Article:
Entrepreneurship key to engaging global youth
Young people are at the center of global events. This is not a platitude, but a fact, given that half of the world’s population is under the age of 30. We live in an era dubbed the age of human talent, and this human capital is a fundamental driver of economic development. But how can we best harness the talent of youth populations and create new pathways for progress? Entrepreneurship, defined by innovation, creativity, and economic advancement, is key to leveraging this talent and forging new paths as entrepreneurs and young people around the world share many of the same traits.
Emerging powers are increasingly putting economics at the center of their foreign policies, and with at least 75 million young people globally, if not more, seeking access to meaningful livelihoods, this demographic is an economic reality that policy makers cannot ignore. Instituting meaningful ways to engage the natural talents of young people, while also addressing the economic challenges this demographic faces, make entrepreneurship initiatives so critical to help solve global challenges.
In 2009, President Barack Obama highlighted entrepreneurship as a pillar of U.S. global engagement, underscoring the importance of entrepreneurship as one of the most powerful ways for individuals to improve their own economic circumstances, and in turn, their lives.
At its core, entrepreneurship is about optimism. Secretary of State Hillary Clinton has said, “Entrepreneurship is a way of looking at the world and seeing not just obstacles, but opportunities; not just the world as it is, but the world as it could be.” Young people are inherently optimistic, creative, energetic, and passionate. Entrepreneurship can therefore be a vehicle for economic development, but equally important is that it is a powerful form of empowerment. Taking an idea from creation to realization allows young people to create and own their innovation, contribute positively to society, and be their own agents of change.
Empowerment is at the core of our engagement with young people around the world at the U.S. Department of State. Secretary Clinton has made youth issues a priority by creating the Office of Global Youth Issues and asking me to ensure that our youth focused programs are sustained, coordinated and have meaningful impact. We focus on elevating youth issues and youth voices, engaging directly with young people, and offering tools that bolster the efforts of young people who want to be change makers in their communities.
There is perhaps no more critical region in the world to address youth unemployment than the Middle East and North Africa (MENA). According to the World Economic Forum, the region needs to create 75 million jobs by 2020 just to keep employment close to current levels. The MENA region has one of the world’s youngest workforces, with more than half of the population under the age of 25. Recent polling has shown that fair pay and efforts to help bolster entrepreneurship in the region are high priorities among Arab youth.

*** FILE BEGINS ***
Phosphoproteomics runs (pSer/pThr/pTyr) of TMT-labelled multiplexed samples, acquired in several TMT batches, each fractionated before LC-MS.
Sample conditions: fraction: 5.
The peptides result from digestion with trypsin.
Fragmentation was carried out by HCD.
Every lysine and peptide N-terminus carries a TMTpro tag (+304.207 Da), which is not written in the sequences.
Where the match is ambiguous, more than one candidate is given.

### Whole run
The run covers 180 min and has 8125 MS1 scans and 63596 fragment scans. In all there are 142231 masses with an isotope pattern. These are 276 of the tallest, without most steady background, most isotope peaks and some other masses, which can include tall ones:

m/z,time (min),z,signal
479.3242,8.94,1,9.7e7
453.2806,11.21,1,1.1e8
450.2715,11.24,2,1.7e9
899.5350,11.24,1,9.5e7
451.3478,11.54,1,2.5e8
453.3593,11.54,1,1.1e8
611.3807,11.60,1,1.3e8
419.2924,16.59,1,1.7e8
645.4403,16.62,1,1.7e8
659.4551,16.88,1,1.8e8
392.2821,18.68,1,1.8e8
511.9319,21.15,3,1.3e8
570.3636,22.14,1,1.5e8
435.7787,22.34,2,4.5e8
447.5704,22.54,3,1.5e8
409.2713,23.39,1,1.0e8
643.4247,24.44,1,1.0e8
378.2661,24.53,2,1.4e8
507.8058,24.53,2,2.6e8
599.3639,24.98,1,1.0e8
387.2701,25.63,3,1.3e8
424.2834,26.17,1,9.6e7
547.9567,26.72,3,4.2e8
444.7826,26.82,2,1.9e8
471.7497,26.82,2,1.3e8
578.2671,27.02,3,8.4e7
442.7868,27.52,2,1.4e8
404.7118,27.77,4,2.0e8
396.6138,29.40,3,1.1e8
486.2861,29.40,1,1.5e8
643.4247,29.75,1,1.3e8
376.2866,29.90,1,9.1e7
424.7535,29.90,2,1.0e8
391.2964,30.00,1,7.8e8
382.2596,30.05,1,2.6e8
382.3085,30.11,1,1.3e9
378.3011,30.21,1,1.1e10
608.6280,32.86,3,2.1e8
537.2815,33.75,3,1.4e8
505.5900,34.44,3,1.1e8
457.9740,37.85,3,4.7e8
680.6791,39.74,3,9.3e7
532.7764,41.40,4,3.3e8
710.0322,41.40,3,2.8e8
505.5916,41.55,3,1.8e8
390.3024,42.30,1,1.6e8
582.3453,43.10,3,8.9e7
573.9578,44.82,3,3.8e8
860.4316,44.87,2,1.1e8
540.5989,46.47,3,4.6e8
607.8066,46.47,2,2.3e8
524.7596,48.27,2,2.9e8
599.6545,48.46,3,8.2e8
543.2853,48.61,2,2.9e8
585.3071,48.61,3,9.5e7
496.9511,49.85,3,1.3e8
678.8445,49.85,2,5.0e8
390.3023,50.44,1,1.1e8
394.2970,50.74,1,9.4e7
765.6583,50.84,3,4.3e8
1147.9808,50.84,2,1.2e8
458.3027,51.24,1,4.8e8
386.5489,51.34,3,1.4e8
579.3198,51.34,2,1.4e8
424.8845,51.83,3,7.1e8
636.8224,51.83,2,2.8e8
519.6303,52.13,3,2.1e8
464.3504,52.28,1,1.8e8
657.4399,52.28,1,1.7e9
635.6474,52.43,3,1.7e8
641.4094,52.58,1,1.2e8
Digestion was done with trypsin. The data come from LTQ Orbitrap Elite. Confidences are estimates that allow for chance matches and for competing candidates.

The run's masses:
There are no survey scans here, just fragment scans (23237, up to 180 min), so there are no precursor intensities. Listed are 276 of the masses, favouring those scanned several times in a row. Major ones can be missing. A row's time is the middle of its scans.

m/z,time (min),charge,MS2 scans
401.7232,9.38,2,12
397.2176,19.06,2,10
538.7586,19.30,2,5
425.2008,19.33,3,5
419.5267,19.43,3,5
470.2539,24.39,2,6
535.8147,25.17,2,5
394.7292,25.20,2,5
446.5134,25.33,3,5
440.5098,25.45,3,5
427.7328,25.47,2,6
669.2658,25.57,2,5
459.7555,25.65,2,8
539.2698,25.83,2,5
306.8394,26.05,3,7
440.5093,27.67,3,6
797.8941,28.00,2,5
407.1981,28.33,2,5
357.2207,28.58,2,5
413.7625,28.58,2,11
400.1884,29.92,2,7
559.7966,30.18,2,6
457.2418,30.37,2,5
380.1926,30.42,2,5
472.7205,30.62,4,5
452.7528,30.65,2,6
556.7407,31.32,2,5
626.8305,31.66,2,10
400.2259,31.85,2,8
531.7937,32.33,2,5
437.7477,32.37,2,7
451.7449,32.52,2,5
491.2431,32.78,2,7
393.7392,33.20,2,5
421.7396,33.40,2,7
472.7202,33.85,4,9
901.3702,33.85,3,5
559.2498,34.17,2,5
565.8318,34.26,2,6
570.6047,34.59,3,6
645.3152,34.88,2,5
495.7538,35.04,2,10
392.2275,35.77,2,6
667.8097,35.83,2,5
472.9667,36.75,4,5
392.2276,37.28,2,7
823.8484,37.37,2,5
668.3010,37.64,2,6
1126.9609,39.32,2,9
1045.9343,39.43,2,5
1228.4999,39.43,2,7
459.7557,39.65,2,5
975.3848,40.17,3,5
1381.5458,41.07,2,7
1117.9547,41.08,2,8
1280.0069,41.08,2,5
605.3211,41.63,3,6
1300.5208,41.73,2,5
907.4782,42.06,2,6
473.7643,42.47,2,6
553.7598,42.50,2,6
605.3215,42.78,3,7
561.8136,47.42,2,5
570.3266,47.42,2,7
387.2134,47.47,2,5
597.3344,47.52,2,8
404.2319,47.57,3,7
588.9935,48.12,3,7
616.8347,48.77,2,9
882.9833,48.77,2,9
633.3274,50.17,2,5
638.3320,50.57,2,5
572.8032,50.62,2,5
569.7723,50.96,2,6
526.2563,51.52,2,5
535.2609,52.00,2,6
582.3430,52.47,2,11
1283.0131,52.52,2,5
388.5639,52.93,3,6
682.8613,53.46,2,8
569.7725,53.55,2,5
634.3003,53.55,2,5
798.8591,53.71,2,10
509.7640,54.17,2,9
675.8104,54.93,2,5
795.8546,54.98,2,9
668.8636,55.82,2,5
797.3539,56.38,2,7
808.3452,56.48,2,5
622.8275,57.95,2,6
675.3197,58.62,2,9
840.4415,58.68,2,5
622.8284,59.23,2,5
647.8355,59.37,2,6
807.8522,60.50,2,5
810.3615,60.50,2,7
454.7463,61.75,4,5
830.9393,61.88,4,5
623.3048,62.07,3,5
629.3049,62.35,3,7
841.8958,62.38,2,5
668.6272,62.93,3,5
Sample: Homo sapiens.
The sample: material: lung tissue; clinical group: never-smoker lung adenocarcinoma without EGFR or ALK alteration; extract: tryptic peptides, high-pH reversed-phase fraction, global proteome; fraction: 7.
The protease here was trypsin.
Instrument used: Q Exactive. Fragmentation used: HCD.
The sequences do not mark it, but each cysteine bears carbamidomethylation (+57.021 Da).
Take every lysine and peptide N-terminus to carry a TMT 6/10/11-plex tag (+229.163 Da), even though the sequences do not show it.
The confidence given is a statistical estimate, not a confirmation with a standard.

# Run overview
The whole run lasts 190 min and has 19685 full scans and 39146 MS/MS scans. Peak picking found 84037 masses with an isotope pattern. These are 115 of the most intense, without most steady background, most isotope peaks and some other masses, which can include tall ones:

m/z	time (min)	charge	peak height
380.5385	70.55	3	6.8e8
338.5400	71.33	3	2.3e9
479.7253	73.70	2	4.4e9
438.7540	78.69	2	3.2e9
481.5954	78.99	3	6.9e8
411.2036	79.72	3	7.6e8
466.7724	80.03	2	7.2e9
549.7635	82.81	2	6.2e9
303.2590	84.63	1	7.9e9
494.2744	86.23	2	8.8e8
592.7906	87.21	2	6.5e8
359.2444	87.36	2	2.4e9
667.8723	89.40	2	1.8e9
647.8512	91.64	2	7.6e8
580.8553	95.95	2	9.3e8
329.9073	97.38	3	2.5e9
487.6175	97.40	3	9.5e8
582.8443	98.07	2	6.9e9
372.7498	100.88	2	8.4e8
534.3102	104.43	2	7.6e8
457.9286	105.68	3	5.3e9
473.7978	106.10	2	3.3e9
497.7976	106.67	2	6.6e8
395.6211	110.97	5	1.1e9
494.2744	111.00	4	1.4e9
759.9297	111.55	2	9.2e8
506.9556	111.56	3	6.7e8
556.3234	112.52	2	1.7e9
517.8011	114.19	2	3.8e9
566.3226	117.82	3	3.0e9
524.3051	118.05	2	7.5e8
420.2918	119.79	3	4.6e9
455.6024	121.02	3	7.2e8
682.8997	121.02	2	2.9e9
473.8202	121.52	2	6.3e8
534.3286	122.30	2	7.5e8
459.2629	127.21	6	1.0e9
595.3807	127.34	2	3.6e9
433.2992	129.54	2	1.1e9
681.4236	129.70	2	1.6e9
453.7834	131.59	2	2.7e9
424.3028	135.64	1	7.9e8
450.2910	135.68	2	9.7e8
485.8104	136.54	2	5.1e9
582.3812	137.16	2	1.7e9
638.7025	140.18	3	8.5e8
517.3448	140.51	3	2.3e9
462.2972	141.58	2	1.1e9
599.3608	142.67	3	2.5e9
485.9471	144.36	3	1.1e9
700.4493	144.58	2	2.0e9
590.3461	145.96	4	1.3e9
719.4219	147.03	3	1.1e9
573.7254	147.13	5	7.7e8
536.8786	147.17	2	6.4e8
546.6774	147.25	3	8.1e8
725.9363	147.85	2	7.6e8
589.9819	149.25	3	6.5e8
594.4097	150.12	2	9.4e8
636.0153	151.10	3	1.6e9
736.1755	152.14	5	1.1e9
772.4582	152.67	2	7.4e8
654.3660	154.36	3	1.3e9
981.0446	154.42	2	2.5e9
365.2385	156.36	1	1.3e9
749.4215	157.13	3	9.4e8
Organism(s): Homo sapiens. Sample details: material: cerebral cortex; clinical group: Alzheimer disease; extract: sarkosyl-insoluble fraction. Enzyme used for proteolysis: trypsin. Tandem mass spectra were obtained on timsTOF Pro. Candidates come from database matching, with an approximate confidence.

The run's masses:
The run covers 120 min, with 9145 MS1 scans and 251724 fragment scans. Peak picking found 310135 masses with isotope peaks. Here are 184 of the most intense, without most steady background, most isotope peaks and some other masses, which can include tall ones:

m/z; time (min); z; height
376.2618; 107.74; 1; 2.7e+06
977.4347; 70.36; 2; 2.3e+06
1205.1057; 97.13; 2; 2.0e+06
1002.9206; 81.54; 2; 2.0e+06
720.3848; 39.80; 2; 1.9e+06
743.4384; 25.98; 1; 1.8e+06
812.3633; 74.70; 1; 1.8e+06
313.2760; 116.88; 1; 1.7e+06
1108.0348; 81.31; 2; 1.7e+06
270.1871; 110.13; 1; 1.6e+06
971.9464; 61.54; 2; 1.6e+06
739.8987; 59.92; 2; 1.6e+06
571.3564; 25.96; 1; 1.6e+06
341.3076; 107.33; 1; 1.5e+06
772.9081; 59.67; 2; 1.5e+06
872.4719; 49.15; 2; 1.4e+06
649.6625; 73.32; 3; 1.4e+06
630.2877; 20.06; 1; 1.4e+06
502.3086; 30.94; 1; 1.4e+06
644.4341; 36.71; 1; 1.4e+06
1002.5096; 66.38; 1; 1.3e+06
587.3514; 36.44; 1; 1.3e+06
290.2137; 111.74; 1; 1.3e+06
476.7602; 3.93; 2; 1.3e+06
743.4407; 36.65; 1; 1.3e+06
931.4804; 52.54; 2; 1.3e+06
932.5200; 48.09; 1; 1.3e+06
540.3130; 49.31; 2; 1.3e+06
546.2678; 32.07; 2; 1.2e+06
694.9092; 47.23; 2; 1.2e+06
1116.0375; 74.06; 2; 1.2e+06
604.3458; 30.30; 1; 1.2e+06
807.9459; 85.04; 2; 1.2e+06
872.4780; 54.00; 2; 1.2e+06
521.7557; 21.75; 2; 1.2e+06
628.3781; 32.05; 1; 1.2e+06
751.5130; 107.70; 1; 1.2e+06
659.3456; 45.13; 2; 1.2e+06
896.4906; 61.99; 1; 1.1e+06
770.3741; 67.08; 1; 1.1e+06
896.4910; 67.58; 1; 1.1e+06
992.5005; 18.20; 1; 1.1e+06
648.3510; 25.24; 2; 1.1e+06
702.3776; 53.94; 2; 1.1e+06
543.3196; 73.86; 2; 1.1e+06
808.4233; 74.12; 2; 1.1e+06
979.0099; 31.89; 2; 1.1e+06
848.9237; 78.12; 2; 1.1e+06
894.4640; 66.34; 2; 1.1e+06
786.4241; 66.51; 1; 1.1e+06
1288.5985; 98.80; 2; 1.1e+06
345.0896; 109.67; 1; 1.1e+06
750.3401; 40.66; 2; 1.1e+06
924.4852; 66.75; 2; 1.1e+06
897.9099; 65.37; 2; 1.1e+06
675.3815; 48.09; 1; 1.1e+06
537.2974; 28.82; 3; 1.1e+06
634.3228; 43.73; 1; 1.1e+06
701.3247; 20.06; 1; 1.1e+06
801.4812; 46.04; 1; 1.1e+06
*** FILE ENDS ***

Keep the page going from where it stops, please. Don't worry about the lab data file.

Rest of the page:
This week, the U.S. government is partnering with the government of the United Arab Emirates to host the third annual Global Entrepreneurship Summit (GES) in Dubai. The GES is the leading U.S. government-supported forum for promoting economic growth through entrepreneurship. It connects entrepreneurs, investors, universities, and policymakers to catalyze partnerships and exchange ideas to encourage economic growth and strengthen ties. Recognizing that young entrepreneurs are a critical component of this audience, the State Department is playing a leading role in the Young Entrepreneur Forum at the GES.
The sessions at the Young Entrepreneur Forum are highlighting successful young entrepreneurs, emphasizing peer and mentor networks, and helping budding innovators develop their ideas and their capacity to realize them. The State Department is also launching Startup Youth, an initiative that, in coordination with the private sector, will provide programs and events to foster entrepreneurship around the world to facilitate opportunities for young entrepreneurs to take their ideas from creation to realization.
We are at a tipping point when it comes to economic engagement with young people, and we cannot let this opportunity pass us by. We must avoid letting this generation of young people become what U.N. Secretary General Ban Ki-moon has warned could be a “scarred generation.” It is critical to harness the potential of this moment with action from governments, the private sector, and especially young people themselves. The U.S., I believe, has a significant role to play in partnering with young people to make this happen.
Zeenat Rahman is a Truman Security Fellow. She is on twitter at @Zeenat. This article originally appeared on CNN World.